From his breakthrough in Angels in America to roles in Hard Candy, Little Children and Lakeview Terrace, he always delivers.
Lucky Brandon Voss got to chat with Patrick for The Advocate. Here are some highlights:
As an accomplished Broadway performer, were you aware of your gay fans before Angels?
Well, remember I did The Full Monty, so yeah, I was pretty conscious of the gay fans. [Laughs] But no amount of musicals can compare to the importance of Angels in the gay community, so I do think I gained a whole new legion of fans.
What does the support of the gay community mean to you?
It means a ton to me, and it’s something I take a lot of pride in. It’s silly in hindsight because everyone was awesome and convincing in their roles whatever their own sexual orientation is, but there were a few eyebrows raised before Angels came out because the majority of the male leads were straight. Regardless of the talent pool, people were like, How are they gonna pull this off? I understand the impact Angels has had on the gay community, so the fact that they thought I pulled it off was the best compliment I could get. I felt validated. You always hope you’ll have the confirmation of a core fan base; the gay community’s the core fan base of Angels, so that confirmation was a huge relief. Obviously, you don’t make a movie just for core fans, but that’s certainly where it starts.
You haven’t played gay since Angels. Why not?
There’s no rhyme and reason, but that is kind of funny, right? I really haven’t been offered a lot of gay characters. It didn’t get to the point where I auditioned, but I remember when Brokeback Mountain was happening early on—before they knew if it was going to work with Heath and Jake. But when I was sent the Brokeback Mountain script, I didn’t bat an eye. That was pretty soon after Angels came out, but I couldn’t have cared less if I only did two roles on screen and one was Joe Pitt and the other was in Brokeback. I don’t care whether a role’s gay or straight; if it’s good, it’s good.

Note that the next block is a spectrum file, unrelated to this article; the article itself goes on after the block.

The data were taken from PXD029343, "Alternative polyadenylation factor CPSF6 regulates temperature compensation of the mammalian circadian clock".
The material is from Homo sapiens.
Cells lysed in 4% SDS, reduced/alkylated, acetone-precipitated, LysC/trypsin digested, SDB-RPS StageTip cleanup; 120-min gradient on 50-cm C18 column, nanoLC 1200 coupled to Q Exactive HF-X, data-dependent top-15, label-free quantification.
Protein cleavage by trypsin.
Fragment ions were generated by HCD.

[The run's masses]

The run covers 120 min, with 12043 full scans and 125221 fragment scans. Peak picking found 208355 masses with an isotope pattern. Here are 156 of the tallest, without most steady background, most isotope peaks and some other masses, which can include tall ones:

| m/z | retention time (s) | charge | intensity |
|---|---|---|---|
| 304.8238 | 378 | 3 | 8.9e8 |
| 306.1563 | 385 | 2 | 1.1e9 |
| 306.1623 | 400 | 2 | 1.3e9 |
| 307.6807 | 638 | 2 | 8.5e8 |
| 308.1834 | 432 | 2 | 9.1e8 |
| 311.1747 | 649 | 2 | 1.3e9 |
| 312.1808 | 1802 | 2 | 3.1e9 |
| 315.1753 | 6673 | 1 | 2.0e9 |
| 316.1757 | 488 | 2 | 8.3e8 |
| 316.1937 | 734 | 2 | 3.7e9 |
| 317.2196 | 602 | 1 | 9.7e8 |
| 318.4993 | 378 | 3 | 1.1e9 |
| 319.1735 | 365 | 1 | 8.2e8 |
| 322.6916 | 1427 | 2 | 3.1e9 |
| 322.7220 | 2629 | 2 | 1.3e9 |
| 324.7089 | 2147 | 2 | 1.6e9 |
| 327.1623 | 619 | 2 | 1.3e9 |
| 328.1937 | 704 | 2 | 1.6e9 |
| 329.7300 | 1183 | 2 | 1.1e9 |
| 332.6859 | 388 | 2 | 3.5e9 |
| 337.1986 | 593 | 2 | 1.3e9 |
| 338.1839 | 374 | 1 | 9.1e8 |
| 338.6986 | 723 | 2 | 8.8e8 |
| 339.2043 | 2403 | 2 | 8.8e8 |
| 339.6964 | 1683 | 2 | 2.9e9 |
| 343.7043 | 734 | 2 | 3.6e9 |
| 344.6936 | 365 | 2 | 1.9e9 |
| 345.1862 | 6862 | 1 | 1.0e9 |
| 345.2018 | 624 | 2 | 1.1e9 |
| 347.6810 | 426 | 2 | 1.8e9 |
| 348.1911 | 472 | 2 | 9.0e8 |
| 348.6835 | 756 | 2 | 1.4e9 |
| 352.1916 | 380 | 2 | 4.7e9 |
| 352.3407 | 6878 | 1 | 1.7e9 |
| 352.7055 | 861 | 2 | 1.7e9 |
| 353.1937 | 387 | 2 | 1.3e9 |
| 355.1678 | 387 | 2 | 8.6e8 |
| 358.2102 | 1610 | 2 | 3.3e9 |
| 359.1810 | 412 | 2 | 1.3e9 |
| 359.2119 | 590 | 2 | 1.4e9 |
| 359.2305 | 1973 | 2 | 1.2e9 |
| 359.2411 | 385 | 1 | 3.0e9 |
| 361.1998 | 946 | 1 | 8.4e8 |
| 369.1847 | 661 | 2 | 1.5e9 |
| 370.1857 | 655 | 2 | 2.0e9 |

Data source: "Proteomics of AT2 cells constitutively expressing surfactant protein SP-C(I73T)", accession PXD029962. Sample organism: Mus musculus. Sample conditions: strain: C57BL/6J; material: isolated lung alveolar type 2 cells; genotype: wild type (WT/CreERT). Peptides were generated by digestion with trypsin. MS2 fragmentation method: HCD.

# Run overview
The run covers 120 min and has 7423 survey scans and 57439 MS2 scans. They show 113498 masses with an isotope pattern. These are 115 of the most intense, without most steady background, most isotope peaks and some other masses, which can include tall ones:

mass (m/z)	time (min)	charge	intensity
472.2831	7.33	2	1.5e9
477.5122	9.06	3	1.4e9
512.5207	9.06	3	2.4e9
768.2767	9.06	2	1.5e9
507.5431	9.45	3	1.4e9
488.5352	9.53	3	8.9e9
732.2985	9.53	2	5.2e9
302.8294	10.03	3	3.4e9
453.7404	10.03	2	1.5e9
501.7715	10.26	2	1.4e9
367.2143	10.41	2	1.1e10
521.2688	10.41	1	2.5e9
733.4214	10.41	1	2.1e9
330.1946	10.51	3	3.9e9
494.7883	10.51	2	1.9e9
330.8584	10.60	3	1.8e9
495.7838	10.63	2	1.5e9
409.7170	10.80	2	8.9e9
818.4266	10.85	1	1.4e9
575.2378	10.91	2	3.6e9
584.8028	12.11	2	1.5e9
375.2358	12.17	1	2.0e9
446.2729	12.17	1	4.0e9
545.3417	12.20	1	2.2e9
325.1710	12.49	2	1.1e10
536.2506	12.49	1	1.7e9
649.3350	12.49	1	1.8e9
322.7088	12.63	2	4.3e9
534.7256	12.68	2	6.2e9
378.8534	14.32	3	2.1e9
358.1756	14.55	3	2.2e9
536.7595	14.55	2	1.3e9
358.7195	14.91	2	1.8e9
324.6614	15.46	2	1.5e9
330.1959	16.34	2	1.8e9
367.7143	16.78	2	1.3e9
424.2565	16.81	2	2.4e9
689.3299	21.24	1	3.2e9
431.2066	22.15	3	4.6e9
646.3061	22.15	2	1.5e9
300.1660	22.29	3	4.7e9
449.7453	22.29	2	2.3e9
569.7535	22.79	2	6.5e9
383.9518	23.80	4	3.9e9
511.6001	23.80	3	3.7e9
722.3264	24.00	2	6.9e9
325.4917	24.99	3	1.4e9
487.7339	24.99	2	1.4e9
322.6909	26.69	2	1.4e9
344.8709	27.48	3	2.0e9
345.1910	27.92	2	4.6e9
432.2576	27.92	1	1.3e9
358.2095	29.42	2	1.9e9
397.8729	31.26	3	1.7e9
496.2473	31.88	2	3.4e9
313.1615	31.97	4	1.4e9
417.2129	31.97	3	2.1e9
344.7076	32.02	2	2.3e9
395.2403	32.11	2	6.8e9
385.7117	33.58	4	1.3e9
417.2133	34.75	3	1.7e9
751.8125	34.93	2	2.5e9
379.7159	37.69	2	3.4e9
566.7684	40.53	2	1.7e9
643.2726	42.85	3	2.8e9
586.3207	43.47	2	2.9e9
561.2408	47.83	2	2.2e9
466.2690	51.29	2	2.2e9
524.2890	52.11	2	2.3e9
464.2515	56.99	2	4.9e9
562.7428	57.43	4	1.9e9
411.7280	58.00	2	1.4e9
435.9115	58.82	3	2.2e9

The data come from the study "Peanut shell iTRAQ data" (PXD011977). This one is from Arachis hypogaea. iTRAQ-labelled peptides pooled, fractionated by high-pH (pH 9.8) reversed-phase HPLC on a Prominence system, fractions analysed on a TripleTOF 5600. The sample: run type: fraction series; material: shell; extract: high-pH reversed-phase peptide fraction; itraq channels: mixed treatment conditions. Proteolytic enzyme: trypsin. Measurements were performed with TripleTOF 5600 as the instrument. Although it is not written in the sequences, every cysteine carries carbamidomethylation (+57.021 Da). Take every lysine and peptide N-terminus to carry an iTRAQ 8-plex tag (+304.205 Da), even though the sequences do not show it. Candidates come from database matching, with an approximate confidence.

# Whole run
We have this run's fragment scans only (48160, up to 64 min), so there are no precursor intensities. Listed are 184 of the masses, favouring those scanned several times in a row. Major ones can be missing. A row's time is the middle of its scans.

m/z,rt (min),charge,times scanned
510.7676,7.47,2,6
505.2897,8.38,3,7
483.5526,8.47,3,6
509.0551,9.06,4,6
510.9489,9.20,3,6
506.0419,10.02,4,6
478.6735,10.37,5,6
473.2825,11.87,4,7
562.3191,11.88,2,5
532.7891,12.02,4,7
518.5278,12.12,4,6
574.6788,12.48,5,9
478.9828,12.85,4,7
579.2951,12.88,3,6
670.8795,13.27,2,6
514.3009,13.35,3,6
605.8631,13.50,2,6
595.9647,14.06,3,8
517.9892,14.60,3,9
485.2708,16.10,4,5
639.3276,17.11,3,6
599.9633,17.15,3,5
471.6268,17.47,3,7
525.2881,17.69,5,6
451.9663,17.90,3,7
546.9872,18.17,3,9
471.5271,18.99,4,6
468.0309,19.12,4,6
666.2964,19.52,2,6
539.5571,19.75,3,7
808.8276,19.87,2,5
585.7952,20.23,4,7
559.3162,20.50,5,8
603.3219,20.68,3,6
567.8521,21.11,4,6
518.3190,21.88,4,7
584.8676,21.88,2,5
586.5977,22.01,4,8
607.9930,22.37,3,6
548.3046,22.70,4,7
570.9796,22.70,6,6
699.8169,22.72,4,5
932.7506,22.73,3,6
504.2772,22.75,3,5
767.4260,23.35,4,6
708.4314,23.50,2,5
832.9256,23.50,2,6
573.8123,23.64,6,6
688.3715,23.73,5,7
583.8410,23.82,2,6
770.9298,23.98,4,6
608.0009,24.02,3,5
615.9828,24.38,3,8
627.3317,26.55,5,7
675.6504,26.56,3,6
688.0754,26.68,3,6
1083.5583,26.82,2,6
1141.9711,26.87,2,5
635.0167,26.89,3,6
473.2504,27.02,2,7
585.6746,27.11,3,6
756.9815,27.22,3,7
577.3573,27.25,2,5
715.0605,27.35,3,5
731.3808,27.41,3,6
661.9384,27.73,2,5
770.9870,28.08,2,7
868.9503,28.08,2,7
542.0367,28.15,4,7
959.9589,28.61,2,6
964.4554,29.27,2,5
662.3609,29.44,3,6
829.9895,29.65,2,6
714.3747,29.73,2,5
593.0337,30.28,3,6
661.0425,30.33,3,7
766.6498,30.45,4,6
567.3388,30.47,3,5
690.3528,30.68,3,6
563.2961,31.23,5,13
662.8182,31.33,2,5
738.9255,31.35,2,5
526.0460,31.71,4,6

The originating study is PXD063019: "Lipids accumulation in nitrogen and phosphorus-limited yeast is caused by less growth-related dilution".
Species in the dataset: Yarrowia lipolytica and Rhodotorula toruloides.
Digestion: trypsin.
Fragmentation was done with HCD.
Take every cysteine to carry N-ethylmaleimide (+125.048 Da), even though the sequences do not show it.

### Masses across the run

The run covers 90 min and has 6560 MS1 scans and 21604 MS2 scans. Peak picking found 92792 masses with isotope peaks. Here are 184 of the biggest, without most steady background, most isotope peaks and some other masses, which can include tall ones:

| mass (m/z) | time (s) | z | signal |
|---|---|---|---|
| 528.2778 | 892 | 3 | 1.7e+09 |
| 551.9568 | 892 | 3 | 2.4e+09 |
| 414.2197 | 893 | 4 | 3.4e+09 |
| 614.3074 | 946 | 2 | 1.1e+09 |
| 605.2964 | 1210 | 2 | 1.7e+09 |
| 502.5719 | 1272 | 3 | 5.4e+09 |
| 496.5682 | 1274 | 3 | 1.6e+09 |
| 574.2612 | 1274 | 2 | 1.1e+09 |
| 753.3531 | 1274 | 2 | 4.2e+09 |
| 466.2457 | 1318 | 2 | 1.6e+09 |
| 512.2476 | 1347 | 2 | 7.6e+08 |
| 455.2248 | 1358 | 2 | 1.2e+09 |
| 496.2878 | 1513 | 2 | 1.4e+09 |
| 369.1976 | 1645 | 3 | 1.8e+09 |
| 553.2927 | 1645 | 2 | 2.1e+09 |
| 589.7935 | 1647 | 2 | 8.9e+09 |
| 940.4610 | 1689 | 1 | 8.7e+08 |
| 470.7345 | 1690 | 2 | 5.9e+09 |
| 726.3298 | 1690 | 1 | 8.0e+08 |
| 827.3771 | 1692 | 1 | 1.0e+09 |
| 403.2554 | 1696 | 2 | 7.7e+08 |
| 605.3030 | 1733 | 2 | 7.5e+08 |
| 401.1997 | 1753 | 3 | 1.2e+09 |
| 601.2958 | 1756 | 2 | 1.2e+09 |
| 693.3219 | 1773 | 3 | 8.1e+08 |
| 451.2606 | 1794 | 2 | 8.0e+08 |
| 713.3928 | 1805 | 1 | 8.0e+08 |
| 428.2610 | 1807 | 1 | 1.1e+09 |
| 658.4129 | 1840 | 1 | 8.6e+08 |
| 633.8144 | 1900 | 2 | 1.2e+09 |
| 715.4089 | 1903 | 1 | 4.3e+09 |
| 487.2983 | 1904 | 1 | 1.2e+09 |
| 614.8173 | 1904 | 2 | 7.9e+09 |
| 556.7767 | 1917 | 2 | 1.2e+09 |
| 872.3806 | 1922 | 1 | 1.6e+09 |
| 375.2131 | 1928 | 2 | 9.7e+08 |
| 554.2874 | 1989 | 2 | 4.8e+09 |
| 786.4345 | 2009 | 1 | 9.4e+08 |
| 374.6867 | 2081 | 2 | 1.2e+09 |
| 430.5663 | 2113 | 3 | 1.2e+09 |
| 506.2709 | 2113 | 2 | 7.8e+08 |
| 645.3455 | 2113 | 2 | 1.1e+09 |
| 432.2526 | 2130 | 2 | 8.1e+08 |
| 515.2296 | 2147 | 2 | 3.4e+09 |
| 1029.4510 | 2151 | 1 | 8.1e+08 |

As an actor who tackled one of the most memorable closet cases in contemporary literature, what’s your take on the Hollywood closet?
I don’t know—I feel like I could get in trouble either way. There are older actors that all of us in the business look at and think, Oh, come on. One side of me is like, Why don’t they just come out? But if they don’t want to, it’s nobody’s business. If coming out helps someone feel great and further a personal cause, that’s awesome, but I just wish no one cared. Every time I hear somebody came out, it doesn’t mean anything to me. It’s such a personal thing, and the last thing you’d want is for someone to feel like they needed to do it. I don’t know what that gains other than making some tabloid reader feel validated, like, “I knew it!” or “That’s shocking!” Then again, I don’t know that struggle. But no one’s calling me to ask about all the women I’ve slept with, so why does anyone need to tell people who they’re sleeping with? It’s a side of the business that I really detest. I don’t want anyone to know anything about me. You know, early on when we were dating, my wife asked me, “Did you care if anyone thought you were gay after Angels in America?” I said, “No, I hope they thought I was gay, Republican, a lawyer, and Mormon. Then I did my job.”
No complaints that you appear in various states of undress for almost every role, but your bare ass practically has more IMDb credits than you do. Have you ever felt sexually objectified?
I have, but not in the scenes that you’d think. You should talk to my lawyer, because if it were up to me I’d never do it except for when it’s really called for, like in Angels, Little Children, and Watchmen. Joe has to be naked in Angels because he has to strip everything away. You have to see them naked in Little Children because it’s got to be hot and raw like Body Heat. I had to be seen naked from behind in Watchmen because that’s one of the coolest panels in the comic. But then there are the things where a director will go, “Why don’t you be shirtless in this scene?” I’ll say, “Why am I shirtless?” “Uh…” “Ah, you see?!” At least I could justify it in Lakeview Terrace because it was 115 degrees out.
To read the entire interview with Patrick, go to Advocate.com.